Discussion & Future Work

Data Pruning is a widespread phenomenon with 48% of short- and full papers at RecSys 2017 and 2018 being based at least partially on pruned data. The MovieLens dataset nicely illustrates an issue that probably applies to many datasets with user-rating data. In the pruned MovieLens datasets, the number of removed ratings is rather small (5%). However, these 5% ratings were made by 42% of the users. For researchers focusing on how well individual ratings can be predicted, this limitation has probably little impact. For researchers who focus on user-specific issues, ignoring 42% of users is probably not ideal, particularly as their RMSE is 23% worse than the RMSE of the users with 20+ ratings who are usually used for research.

When discussing data pruning, the probably most important question is whether pruning changes the ranking of the evaluated algorithms. The answer – in our study – is ’no, the ranking does not change’. The algorithm that was best (second best…) on the pruned MovieLens data was also best (second best…) on the unpruned dataset. However, other research has already shown that the ranking may change, though that research was not conducted in the context of data pruning [5].7 It seems likely to us that rankings are more likely to change if more diverse algorithms are compared such as collaborative filtering vs. content-based filtering. Also, the MovieLens dataset is relatively moderately pruned. We consider it quite likely that heavy pruning, where only a small fraction remains (e.g. Pennock et al. [6]), might lead to a change in the ranking of algorithms. More research with more diverse algorithms, different datasets, and different degrees of pruning is needed though to confirm or reject that assumption. Also, a qualitative study could be helpful to identify more details on the motivation why dataset creators and individual researchers prune data.

Given the current results, we propose that data pruning should be applied with great care, or, if possible, be avoided. We would not generally consider pruning as malpractice, but certainly not a best-practice either. In some cases, especially when large parts of data are removed, data pruning may become malpractice, though the community yet has to determine how much removed data is too much. As a starting point, we would recommend the following guidelines, though this is certainly not a definite recommendation, and more discussion in the community is needed:

  • Publishers of datasets should avoid pruning – if possible. If there are compelling reasons to prune data (e.g. ensuring privacy), these should be clearly communicated in the documentation.
  • Researchers using a pruned dataset, should discuss and highlight the implications that this may have on their results.
  • Individual researchers should not prune data. If researchers feel that their algorithm may perform particularly well on a subset of the data, they should report performance for both the entire dataset and the subset). If researchers conduct pruning, they should clearly indicate this in the manuscript as a limitation, provide reasoning, and discuss potential implications.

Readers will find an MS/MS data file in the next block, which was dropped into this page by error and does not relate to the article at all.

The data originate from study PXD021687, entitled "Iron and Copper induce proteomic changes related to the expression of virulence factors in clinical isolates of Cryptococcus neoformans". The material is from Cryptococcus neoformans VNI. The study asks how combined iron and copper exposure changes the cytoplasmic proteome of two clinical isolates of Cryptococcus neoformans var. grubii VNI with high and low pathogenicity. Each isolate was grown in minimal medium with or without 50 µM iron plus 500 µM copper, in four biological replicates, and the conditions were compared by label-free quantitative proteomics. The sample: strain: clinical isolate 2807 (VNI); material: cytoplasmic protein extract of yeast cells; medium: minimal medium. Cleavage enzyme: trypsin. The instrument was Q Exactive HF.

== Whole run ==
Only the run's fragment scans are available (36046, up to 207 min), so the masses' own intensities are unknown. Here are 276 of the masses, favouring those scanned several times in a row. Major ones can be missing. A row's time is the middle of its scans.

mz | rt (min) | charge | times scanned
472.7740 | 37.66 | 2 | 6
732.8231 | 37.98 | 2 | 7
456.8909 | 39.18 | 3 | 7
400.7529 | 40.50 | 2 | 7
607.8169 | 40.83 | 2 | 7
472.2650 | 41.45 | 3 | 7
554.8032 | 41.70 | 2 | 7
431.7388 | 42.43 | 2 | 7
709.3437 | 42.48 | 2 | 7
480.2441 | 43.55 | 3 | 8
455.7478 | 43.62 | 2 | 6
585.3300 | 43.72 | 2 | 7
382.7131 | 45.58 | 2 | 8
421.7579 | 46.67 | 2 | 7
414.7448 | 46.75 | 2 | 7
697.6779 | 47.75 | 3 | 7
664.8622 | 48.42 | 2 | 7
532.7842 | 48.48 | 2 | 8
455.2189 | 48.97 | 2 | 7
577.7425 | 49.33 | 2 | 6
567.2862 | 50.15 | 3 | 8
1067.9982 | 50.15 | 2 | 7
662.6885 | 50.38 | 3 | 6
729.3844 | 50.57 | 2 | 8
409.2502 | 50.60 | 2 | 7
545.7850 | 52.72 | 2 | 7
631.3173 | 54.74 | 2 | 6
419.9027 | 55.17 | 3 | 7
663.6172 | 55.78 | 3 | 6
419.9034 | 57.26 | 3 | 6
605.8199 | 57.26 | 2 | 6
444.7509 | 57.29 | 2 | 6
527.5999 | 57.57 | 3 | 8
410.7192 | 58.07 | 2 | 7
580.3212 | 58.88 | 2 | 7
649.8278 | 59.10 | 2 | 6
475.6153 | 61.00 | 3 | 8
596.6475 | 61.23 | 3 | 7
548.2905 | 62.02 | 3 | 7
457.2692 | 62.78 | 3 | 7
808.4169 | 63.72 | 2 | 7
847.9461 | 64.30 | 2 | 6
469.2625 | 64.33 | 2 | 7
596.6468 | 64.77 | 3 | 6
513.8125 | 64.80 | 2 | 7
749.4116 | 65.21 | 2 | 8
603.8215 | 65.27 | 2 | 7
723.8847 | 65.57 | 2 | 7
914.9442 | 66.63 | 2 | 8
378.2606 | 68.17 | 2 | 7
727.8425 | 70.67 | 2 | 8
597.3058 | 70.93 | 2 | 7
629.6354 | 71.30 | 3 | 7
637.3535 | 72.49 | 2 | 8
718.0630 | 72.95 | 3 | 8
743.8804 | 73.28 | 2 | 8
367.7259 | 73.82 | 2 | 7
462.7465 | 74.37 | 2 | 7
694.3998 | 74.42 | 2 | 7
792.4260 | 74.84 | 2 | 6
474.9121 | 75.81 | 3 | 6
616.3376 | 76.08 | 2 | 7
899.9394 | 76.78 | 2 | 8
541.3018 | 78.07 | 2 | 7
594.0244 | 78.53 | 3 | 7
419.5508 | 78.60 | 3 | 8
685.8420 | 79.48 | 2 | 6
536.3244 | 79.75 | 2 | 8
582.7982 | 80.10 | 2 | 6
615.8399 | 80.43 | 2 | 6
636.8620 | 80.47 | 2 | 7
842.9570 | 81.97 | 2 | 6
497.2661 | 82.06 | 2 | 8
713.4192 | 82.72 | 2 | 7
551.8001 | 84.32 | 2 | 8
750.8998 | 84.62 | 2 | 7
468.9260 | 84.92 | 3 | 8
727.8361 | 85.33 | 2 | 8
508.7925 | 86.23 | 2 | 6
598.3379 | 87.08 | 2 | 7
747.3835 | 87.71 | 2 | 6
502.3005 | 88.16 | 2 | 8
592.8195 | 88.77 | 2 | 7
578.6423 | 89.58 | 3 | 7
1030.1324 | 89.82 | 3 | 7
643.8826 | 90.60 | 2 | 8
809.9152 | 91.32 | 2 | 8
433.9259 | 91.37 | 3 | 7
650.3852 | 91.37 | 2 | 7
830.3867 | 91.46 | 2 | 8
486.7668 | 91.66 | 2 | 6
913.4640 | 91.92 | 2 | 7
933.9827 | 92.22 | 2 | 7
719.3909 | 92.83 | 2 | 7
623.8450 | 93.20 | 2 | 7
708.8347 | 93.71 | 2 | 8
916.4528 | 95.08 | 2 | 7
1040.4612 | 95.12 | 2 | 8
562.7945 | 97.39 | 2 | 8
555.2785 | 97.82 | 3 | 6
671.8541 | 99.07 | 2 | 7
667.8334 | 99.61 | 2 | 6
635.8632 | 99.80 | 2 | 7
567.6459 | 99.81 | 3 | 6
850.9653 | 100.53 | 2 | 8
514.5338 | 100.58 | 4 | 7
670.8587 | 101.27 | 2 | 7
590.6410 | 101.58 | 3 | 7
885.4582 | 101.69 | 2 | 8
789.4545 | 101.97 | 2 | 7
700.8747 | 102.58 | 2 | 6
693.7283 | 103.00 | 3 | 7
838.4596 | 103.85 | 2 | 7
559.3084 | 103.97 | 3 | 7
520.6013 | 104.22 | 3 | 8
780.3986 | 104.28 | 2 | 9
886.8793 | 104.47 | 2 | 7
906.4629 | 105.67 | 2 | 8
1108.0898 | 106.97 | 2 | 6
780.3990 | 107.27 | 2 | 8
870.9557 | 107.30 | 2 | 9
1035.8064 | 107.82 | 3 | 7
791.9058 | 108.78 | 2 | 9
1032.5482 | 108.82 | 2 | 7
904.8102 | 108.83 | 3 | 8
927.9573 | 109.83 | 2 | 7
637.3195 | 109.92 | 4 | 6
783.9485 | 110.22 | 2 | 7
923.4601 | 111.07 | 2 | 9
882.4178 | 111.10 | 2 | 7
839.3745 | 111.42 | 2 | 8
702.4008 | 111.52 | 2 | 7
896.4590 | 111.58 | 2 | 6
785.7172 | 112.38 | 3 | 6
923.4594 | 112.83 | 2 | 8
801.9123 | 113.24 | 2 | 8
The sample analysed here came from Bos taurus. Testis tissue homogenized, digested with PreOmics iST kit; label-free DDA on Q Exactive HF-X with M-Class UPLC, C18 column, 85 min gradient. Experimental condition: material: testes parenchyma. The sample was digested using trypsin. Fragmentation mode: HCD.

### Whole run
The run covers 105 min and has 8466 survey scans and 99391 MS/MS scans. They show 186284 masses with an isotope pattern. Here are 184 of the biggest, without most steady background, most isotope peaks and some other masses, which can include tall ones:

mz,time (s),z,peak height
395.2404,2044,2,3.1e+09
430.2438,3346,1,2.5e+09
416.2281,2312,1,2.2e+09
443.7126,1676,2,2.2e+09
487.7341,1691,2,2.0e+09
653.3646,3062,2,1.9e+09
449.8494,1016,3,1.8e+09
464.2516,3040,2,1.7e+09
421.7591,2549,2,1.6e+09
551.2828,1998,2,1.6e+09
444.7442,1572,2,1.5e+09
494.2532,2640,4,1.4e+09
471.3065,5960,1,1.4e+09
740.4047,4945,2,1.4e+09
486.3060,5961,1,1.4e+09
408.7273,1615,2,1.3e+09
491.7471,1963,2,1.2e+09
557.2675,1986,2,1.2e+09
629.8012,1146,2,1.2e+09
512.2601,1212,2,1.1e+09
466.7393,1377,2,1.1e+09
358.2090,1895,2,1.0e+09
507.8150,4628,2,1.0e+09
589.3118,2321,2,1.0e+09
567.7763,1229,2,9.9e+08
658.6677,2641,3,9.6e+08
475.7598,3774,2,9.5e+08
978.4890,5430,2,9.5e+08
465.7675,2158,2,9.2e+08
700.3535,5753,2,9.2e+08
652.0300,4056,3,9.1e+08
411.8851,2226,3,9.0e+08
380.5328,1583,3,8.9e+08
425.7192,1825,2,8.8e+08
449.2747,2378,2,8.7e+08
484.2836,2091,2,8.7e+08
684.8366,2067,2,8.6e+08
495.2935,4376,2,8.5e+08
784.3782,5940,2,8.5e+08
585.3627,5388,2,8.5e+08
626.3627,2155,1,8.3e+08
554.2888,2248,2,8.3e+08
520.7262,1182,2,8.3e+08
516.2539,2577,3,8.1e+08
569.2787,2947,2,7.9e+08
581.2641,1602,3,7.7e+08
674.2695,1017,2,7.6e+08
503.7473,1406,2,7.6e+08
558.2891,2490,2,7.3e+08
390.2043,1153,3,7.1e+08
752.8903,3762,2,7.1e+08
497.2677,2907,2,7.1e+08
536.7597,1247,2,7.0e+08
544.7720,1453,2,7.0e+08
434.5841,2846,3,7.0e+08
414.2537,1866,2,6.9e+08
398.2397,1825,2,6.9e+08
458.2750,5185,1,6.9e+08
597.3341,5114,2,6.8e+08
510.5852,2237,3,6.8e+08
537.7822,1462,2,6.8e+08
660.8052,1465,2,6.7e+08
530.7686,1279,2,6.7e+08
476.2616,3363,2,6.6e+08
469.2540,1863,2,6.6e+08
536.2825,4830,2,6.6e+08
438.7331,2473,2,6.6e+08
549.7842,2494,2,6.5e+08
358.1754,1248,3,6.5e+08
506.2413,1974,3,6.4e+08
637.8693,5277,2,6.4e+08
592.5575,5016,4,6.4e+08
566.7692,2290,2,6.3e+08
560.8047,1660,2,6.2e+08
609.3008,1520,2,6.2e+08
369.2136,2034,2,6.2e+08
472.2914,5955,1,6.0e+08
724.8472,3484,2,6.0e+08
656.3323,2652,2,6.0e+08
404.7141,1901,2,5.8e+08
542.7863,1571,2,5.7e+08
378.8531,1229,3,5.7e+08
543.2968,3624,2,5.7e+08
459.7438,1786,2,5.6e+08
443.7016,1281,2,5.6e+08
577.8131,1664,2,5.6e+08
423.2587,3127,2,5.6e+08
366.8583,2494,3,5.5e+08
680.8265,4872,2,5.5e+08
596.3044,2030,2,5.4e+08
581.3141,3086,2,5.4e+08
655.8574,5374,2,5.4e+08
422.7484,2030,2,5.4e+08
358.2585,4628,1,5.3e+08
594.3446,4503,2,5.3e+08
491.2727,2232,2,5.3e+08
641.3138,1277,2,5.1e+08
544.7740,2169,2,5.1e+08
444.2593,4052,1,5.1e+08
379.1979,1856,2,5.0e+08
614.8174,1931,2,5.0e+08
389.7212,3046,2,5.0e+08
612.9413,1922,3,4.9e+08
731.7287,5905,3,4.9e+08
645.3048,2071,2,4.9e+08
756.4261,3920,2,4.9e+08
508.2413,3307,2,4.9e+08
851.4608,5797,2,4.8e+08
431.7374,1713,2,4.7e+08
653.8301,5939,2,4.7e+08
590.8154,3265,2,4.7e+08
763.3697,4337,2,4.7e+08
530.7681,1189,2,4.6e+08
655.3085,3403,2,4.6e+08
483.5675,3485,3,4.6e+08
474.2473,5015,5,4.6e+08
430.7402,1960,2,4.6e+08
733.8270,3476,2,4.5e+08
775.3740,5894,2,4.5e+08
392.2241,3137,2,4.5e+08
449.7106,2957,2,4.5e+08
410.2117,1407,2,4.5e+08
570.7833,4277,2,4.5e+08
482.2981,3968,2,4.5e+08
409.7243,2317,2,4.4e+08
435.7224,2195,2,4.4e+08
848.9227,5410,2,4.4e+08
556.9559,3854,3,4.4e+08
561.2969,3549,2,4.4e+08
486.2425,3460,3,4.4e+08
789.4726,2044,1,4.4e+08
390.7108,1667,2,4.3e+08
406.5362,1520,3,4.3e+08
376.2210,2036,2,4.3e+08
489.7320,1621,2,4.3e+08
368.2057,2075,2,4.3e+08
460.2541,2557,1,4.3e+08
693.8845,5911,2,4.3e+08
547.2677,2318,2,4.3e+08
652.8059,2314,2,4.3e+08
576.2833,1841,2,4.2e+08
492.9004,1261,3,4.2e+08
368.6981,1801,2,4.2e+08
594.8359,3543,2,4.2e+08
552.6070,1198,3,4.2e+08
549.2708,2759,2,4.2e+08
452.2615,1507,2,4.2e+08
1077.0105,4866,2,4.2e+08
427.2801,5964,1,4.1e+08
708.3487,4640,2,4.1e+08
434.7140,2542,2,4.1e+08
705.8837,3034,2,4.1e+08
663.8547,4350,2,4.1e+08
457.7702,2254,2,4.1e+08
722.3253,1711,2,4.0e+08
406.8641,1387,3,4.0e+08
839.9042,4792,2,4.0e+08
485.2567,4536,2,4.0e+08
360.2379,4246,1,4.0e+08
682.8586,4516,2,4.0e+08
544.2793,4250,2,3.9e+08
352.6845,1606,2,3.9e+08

It may not always be obvious where data cleaning ends, legitimate data pruning begins, and when data pruning becomes malpractice. The community certainly needs more discussion about this issue. We are confident that with widely agreed guidelines on data pruning, recommender-systems research will become more reproducible, more comparable and more representative of ’the real world’.

Acknowledgments

This publication has emanated from research conducted with the financial support of Science Foundation Ireland (SFI) under Grant Number 13/RC/2106 and funding from the European Union and Enterprise Ireland under Grant Number CF 2017 0303-1.

Footnotes

1 The ’MovieLens Latest Full’ dataset is not pruned. All other variations of MovieLens are pruned (100k, 1m, 10m, …). However, ’Movie-Lens Latest Full’ is not recommended for research as it is changing over time.

2 Quote from our email exchange with Joseph A. Konstan, one of the MovieLens founders. Permission to quote from the email was granted.

3 We might have missed some relevant information on pruning if that information was provided in a section other than the Methodology section.

4 For users with only 1 rating, ’Surprise’ uses a special technique for evaluations. Please also note that using a random sample is not an example of data pruning.

5 The actual numbers in the pruned MovieLensversions may somewhat differ given that we just used a sample, and the different MovieLens versions differ due to the fact that they include data from different time periods.

6 It is actually not trivial to decide how to split the data in this case. Follow-up research is needed to confirm the numbers, and investigate different options.

7 The authors evaluated different collaborative filtering variations (user-user, item-item, …). For users with very few ratings (<8), other algorithms performed best than for users with more than 8 ratings.

References

[1] Joeran Beel, Bela Gipp, Stefan Langer, and Corinna Breitinger. 2016. Research Paper Recommender Systems: A Literature Survey. International Journal on Digital Libraries 4 (2016), 305–338. https://doi.org/10.1007/s00799-015-0156-0

[2] Cornelia Caragea, Adrian Silvescu, Prasenjit Mitra, and C Lee Giles. 2013. Can’t See the Forest for the Trees? A Citation Recommendation System. In iConference. 849–851. https://doi.org/10.9776/13434

[3] F Maxwell Harper and Joseph A Konstan. 2016. The movielens datasets: History and context. ACM Transactions on Interactive Intelligent Systems (TiiS) 5, 4 (2016), 19.

[4] Nicolas Hug. 2017. Surprise, a Python library for recommender systems. http://surpriselib.com (2017).

[5] Daniel Kluver and Joseph A Konstan. 2014. Evaluating recommender behavior for new users. In Proceedings of the 8th ACM Conference on Recommender Systems. ACM, 121–128.

[6] David M Pennock, Eric Horvitz, Steve Lawrence, and C Lee Giles. 2000. Collaborative filtering by personality diagnosis: A hybrid memory-and model-based approach. In the Sixteenth Conference on Uncertainty in Artificial Intelligence. 473–480.